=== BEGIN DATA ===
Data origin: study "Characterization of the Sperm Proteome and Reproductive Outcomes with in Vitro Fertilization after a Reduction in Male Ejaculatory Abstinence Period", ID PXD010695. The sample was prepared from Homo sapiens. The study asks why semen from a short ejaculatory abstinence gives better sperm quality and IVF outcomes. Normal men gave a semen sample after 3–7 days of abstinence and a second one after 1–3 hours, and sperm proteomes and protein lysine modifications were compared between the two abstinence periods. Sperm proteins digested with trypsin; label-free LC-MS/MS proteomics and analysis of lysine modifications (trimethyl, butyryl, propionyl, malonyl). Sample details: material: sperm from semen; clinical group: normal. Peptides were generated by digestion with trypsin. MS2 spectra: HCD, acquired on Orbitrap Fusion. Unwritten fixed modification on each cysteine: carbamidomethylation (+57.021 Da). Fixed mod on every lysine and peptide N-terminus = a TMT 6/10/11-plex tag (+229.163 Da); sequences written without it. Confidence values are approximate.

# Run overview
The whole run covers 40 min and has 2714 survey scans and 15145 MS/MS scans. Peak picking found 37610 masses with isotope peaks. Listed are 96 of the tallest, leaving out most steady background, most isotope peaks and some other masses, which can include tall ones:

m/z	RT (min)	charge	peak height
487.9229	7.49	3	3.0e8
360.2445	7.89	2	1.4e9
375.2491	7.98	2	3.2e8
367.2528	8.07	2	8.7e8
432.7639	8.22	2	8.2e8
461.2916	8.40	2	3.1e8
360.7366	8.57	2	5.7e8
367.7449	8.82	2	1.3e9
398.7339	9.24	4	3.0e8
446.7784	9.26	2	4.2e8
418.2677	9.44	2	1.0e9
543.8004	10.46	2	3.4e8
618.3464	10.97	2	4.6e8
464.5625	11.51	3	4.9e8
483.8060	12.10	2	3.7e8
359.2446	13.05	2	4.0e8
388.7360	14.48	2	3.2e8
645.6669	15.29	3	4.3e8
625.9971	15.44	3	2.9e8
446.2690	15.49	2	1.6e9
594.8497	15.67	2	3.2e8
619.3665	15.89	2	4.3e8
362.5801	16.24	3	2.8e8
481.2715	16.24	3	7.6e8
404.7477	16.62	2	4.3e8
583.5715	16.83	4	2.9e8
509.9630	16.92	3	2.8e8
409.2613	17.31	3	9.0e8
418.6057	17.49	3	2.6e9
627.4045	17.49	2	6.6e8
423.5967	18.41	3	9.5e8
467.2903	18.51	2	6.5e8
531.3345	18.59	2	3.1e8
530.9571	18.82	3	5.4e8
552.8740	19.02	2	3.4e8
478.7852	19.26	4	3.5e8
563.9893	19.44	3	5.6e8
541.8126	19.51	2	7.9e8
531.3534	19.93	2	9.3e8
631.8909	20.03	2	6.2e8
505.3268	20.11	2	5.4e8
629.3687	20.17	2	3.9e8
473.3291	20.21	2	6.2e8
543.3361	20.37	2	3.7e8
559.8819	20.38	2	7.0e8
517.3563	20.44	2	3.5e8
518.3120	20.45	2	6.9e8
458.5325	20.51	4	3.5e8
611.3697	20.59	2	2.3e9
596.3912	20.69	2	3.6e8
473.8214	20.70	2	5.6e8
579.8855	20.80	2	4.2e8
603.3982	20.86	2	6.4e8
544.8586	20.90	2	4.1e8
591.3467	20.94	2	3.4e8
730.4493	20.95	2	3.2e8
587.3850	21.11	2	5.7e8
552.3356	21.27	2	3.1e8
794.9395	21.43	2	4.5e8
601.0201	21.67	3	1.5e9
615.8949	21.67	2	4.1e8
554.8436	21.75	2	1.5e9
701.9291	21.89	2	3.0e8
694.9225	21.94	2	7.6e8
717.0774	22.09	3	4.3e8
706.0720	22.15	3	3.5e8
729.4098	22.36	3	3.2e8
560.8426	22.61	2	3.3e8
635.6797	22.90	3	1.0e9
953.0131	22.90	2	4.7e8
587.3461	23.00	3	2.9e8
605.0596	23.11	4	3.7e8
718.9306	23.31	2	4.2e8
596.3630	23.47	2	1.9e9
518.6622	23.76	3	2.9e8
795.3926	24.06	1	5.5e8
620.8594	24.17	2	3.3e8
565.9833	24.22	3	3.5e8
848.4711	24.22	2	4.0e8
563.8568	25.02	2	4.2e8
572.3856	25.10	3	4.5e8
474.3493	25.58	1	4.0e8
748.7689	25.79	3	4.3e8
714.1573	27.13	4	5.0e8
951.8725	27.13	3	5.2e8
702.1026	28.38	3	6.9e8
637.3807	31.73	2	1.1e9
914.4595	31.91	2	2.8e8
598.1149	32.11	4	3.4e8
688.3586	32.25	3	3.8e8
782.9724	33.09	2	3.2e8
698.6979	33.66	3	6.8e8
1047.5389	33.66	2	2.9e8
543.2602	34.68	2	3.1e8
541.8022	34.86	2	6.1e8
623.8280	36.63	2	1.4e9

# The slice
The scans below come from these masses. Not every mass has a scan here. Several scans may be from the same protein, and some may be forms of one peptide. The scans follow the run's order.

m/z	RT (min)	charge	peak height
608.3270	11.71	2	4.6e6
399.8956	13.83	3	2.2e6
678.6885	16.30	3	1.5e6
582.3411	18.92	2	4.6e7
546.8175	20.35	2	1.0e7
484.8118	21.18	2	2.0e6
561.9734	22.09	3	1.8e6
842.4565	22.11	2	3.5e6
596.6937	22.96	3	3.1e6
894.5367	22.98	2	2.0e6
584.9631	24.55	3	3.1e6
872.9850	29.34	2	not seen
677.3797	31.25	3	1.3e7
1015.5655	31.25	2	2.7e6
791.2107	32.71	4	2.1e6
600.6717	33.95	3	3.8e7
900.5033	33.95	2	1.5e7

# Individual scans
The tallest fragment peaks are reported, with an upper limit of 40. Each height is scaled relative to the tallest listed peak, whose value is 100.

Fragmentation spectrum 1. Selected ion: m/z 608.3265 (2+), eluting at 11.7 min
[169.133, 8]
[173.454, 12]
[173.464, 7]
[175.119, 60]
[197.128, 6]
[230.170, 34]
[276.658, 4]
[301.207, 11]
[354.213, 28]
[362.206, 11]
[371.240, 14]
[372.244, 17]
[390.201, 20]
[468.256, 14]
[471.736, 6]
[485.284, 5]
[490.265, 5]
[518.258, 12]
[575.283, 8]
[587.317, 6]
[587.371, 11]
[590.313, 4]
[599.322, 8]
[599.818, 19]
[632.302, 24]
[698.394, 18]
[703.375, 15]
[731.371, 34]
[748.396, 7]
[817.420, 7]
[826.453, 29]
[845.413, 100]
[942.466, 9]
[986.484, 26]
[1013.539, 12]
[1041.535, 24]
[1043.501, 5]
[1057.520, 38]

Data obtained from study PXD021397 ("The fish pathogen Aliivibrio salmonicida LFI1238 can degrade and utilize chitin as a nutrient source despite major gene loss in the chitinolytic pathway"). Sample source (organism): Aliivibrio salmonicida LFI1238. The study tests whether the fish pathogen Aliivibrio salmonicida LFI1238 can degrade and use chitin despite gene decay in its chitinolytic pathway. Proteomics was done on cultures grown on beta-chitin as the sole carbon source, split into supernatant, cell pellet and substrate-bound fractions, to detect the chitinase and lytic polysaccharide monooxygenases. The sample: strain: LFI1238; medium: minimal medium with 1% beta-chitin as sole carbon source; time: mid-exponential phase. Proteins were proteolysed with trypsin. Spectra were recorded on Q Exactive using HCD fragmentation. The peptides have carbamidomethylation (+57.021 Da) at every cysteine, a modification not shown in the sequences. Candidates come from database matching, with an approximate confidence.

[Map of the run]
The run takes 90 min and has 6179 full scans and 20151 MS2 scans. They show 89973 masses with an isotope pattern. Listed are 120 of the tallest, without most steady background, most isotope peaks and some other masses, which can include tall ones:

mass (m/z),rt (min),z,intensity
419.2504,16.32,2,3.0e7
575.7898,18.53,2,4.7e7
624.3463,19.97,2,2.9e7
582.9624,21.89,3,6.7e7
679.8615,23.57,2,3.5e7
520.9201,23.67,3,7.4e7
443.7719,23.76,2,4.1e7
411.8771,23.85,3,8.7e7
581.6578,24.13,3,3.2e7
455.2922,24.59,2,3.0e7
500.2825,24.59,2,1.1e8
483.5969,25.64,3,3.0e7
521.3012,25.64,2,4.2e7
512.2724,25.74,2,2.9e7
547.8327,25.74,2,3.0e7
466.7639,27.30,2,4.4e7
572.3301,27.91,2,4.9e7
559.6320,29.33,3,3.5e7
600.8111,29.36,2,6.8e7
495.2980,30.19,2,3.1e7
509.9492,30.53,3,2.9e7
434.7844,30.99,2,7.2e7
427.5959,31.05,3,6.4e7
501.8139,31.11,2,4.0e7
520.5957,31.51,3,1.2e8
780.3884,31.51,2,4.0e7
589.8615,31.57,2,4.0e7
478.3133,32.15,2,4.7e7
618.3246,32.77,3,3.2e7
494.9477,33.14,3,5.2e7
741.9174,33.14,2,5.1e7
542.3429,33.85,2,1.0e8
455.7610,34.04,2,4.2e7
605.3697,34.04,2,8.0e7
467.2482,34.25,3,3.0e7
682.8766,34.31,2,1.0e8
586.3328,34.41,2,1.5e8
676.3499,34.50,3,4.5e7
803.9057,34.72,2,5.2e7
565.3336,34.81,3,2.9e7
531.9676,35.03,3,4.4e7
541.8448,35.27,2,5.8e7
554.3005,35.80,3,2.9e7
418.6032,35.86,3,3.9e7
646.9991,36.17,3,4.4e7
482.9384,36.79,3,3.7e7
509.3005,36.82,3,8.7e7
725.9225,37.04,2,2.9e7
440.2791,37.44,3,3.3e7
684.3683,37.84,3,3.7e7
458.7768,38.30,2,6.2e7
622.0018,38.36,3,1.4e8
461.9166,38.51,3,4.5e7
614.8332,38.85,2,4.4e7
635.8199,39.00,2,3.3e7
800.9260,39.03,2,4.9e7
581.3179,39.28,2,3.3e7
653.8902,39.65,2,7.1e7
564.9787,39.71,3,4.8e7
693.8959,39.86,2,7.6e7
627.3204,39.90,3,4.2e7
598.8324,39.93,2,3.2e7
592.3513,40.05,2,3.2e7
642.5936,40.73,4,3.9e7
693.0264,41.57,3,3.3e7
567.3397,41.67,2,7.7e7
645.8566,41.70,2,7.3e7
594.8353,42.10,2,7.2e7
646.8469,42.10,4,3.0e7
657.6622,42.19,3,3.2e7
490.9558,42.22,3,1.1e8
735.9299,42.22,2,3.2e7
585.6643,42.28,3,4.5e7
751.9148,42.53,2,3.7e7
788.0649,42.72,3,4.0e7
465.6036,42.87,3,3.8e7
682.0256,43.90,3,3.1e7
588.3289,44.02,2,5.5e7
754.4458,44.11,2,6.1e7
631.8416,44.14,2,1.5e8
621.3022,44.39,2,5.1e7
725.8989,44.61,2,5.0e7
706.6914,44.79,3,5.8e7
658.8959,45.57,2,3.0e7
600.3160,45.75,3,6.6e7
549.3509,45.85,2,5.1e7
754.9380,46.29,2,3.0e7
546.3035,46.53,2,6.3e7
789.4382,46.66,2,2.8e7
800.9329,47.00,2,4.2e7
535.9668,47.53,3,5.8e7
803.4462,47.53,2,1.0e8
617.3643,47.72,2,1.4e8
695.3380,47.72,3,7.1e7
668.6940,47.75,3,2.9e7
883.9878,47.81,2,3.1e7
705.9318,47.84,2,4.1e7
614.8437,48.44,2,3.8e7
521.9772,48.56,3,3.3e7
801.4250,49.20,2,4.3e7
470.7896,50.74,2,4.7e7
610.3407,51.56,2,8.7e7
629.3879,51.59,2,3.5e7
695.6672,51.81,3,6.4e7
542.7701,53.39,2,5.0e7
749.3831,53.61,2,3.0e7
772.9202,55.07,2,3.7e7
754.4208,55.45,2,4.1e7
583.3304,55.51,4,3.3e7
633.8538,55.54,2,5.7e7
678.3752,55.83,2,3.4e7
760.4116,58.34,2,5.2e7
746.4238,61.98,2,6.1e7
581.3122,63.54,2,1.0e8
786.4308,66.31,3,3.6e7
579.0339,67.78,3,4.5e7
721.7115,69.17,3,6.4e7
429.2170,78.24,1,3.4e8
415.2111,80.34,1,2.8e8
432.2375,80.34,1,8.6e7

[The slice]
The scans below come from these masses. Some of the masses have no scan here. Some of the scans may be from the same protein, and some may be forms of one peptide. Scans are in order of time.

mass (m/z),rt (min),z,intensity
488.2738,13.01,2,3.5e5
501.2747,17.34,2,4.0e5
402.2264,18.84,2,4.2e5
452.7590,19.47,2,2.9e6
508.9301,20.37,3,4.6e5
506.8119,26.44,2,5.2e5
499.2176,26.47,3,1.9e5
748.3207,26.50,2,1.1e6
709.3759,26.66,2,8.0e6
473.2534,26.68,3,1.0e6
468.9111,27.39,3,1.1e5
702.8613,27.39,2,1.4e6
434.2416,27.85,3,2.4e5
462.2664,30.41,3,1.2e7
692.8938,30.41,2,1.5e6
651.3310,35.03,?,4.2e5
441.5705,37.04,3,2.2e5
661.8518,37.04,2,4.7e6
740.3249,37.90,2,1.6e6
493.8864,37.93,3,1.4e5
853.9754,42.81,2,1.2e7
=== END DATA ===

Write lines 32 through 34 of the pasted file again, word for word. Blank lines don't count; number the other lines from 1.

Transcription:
409.2613	17.31	3	9.0e8
418.6057	17.49	3	2.6e9
627.4045	17.49	2	6.6e8